Published Jun 01, 2004It's not supposed to be funny you know, this satire of gender roles and social manners first brought to the screen in 1975 (from the book by Ira Levin). But this update by director Frank Oz (Bowfinger, In & Out) showcases a network of slapsticky good ol' boys will be boys who can't control their much more powerful wives. So instead of bucking up and being men, the instead fall back on that other staple of insecure boys: their toys. By harnessing the power of their nerdy brains, the men of Stepford a gated community in Connecticut turn their smart, successful, sophisticated wives into robot slaves. Literally.
Upon entering Stepford, Walter Kresby (Matthew Broderick) and Joanna Eberhart (Nicole Kidman) can't help but wonder if something isn't up with the too-perfect residents of their new community. With only some perfunctory investigating, Eberhart (a deposed TV executive) discovers that all the women around her have been replaced by compliant 1950s photocopies of what a perfect woman should be. Meanwhile, husband Walter is being seduced by the sense of power (and nostalgia) that being in charge brings him.
The Stepford Wives should be a horror movie, not a breezy social commentary after all, what's more disturbing than technologically capturing your spouse in a limbo of blank, mindless servitude. Not only do the men of Stepford (who include Jon Lovitz and Christopher Walken) not seem to mind, they're like pigs in a velvet-lined humidor of shit. But the problem with the film is that the real women Kidman's Eberhart and Bette Midler as her best friend, a writer named Bobbi Markowitz are so irritating and annoying, one almost wishes they could be more like robots, like the one played with a broad smile and blank stare by country music star Faith Hill.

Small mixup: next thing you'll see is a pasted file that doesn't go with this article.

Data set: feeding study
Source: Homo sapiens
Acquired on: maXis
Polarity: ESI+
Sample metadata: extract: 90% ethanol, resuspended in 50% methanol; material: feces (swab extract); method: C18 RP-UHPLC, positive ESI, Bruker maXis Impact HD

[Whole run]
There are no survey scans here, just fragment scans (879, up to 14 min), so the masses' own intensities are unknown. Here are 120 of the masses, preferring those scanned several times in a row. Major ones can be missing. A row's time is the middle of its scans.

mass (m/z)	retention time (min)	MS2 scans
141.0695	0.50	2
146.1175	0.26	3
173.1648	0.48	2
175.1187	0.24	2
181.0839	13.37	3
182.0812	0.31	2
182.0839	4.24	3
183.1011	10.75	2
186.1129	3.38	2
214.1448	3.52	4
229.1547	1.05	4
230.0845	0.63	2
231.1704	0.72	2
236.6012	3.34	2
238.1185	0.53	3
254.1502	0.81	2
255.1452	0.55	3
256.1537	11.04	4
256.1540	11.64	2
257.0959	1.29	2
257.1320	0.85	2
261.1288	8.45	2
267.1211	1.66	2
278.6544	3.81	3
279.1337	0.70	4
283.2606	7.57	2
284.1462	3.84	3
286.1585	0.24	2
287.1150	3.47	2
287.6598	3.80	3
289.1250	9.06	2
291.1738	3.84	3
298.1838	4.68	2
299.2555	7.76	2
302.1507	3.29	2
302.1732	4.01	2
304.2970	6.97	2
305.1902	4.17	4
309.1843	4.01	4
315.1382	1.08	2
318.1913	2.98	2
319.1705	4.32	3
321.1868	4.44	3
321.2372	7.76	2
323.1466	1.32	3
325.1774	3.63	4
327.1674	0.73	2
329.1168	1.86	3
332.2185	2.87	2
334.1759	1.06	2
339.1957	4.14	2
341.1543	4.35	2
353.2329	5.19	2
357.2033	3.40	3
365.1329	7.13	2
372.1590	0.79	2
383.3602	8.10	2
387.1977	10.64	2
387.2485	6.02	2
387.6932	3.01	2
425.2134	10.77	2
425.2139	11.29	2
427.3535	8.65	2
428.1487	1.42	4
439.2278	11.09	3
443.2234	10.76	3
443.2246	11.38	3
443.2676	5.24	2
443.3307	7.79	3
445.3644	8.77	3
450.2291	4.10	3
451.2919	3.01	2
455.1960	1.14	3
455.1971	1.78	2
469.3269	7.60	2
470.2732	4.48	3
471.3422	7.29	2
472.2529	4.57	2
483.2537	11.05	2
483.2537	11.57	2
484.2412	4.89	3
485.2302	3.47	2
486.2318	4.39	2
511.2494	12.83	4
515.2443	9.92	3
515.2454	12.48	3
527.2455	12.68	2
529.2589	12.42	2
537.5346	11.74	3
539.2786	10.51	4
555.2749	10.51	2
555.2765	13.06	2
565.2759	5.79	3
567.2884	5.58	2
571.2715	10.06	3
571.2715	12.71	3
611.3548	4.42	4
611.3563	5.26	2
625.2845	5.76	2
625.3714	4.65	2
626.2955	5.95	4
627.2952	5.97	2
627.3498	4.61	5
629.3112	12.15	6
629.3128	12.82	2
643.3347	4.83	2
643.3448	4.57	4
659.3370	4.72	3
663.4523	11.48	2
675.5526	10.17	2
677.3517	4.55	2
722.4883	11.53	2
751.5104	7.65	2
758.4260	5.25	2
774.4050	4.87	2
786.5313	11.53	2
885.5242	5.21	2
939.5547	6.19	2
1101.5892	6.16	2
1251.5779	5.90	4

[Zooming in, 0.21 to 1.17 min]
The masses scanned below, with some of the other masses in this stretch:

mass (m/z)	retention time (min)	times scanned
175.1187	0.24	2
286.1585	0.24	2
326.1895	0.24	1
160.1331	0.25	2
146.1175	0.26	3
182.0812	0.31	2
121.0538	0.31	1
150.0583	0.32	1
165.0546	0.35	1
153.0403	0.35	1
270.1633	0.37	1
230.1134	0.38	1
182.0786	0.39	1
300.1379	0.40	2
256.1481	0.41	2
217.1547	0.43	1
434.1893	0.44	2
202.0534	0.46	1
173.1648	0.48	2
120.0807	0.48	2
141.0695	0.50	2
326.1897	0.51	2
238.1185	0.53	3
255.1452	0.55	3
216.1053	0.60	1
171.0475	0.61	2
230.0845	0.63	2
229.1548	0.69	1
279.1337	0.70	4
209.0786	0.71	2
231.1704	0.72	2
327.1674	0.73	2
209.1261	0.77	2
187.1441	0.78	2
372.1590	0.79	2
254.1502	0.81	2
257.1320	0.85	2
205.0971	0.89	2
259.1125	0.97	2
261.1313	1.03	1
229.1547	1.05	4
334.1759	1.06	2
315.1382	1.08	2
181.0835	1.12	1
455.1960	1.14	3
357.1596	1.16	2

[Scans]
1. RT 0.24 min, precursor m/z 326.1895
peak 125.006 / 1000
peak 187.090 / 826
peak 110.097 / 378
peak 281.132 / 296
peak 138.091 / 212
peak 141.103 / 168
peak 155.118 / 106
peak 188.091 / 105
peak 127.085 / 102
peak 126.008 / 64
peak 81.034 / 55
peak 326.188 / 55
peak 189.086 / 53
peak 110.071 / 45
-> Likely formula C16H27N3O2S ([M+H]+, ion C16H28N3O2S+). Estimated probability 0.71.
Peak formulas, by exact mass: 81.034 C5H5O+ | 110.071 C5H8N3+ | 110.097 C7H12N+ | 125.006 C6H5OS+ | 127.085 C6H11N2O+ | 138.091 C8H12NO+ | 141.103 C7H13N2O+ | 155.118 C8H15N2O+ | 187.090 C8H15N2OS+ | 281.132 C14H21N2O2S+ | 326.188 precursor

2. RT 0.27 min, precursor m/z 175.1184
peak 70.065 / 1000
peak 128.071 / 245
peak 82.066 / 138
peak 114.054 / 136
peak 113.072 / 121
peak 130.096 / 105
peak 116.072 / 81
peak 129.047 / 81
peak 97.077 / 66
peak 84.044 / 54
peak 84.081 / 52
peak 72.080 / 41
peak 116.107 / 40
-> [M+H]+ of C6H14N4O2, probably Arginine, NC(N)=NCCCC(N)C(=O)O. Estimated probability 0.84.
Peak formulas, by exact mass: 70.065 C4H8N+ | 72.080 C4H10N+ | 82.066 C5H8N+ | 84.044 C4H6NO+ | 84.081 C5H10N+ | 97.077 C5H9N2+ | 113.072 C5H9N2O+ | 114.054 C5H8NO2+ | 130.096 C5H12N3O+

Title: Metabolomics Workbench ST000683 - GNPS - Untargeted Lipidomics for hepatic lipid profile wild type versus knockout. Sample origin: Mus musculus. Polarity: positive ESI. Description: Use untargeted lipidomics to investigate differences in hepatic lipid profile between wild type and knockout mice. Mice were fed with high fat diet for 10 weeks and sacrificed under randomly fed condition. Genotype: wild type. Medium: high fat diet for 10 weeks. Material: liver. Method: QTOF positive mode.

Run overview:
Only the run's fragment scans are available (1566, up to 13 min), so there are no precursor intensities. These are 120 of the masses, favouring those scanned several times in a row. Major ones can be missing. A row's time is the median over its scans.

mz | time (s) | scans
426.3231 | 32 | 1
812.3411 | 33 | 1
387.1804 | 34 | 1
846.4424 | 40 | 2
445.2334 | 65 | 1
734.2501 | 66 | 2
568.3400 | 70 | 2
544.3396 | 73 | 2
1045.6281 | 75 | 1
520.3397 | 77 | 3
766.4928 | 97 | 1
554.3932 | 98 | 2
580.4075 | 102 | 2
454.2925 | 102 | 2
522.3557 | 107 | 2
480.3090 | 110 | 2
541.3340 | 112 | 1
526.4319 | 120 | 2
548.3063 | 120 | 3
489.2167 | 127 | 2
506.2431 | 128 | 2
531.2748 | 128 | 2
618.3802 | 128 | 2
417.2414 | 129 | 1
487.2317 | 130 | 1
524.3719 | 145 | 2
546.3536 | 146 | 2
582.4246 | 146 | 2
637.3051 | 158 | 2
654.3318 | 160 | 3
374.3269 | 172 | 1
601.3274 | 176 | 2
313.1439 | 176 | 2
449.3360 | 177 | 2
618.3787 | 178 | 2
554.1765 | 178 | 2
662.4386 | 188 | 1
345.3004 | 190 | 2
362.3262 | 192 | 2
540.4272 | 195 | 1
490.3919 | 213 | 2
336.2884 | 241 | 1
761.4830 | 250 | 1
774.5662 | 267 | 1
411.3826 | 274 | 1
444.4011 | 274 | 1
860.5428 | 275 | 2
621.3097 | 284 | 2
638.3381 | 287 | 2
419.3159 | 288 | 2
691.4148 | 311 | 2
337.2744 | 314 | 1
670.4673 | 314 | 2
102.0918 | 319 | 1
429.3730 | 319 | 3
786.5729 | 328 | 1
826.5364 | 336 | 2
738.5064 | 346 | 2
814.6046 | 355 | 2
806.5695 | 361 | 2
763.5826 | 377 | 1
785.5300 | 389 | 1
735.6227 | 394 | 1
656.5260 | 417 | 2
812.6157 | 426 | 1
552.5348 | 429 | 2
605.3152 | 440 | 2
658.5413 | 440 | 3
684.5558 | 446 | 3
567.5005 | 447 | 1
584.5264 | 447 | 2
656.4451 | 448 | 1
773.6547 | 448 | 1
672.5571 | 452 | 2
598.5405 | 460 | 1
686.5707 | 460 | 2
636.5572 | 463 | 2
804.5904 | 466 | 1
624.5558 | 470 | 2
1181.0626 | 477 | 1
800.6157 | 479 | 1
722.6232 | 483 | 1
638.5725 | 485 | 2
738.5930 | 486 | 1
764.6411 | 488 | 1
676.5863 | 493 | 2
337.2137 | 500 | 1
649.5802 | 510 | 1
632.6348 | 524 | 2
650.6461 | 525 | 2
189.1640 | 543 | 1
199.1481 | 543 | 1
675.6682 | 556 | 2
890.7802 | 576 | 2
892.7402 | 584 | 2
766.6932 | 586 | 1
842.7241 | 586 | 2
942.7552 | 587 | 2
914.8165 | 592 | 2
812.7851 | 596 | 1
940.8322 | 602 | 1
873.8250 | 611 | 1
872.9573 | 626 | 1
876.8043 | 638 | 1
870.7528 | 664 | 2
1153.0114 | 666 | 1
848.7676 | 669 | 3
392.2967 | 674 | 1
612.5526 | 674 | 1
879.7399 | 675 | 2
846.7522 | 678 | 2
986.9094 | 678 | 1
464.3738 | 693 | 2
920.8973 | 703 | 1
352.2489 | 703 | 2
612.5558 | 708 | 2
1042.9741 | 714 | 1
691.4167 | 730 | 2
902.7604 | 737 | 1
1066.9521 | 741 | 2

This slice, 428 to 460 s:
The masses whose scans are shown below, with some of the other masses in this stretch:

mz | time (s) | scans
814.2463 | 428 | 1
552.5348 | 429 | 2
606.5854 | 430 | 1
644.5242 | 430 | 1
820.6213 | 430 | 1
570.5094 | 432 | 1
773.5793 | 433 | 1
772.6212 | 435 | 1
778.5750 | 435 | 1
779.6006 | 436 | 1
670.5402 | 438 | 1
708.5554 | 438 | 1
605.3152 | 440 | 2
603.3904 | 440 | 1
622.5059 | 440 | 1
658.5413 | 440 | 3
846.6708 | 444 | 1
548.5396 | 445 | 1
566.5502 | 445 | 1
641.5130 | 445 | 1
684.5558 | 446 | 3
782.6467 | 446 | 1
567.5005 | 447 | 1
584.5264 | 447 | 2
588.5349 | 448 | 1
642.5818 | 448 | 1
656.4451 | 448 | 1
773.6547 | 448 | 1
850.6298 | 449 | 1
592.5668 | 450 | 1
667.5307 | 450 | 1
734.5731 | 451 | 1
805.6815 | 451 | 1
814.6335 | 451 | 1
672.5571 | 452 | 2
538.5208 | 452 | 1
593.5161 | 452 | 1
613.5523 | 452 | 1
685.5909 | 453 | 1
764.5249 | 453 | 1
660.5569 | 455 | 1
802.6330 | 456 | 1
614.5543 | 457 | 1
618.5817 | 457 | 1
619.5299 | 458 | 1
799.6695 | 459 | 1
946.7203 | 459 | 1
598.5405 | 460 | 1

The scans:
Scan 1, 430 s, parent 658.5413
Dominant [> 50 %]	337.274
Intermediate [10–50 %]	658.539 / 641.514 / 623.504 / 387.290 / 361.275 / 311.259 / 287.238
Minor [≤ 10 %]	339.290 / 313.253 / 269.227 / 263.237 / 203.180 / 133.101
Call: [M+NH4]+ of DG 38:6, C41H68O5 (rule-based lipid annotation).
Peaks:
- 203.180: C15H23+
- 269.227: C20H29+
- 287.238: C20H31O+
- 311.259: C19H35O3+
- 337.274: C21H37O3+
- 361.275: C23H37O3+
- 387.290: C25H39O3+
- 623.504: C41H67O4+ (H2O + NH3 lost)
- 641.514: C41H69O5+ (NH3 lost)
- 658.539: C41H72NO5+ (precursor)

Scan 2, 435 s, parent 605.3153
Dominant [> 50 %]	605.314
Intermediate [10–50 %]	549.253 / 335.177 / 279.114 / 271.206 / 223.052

And so we should be horrified, but aren't our outrage is directed only at the team that managed to take such a great cast (including Glenn Close too!) and a perfectly chilling premise ripe for satire (suburban wife robots!) and made it into a campy, incoherent, unsympathetic and unfunny mess. (Paramount)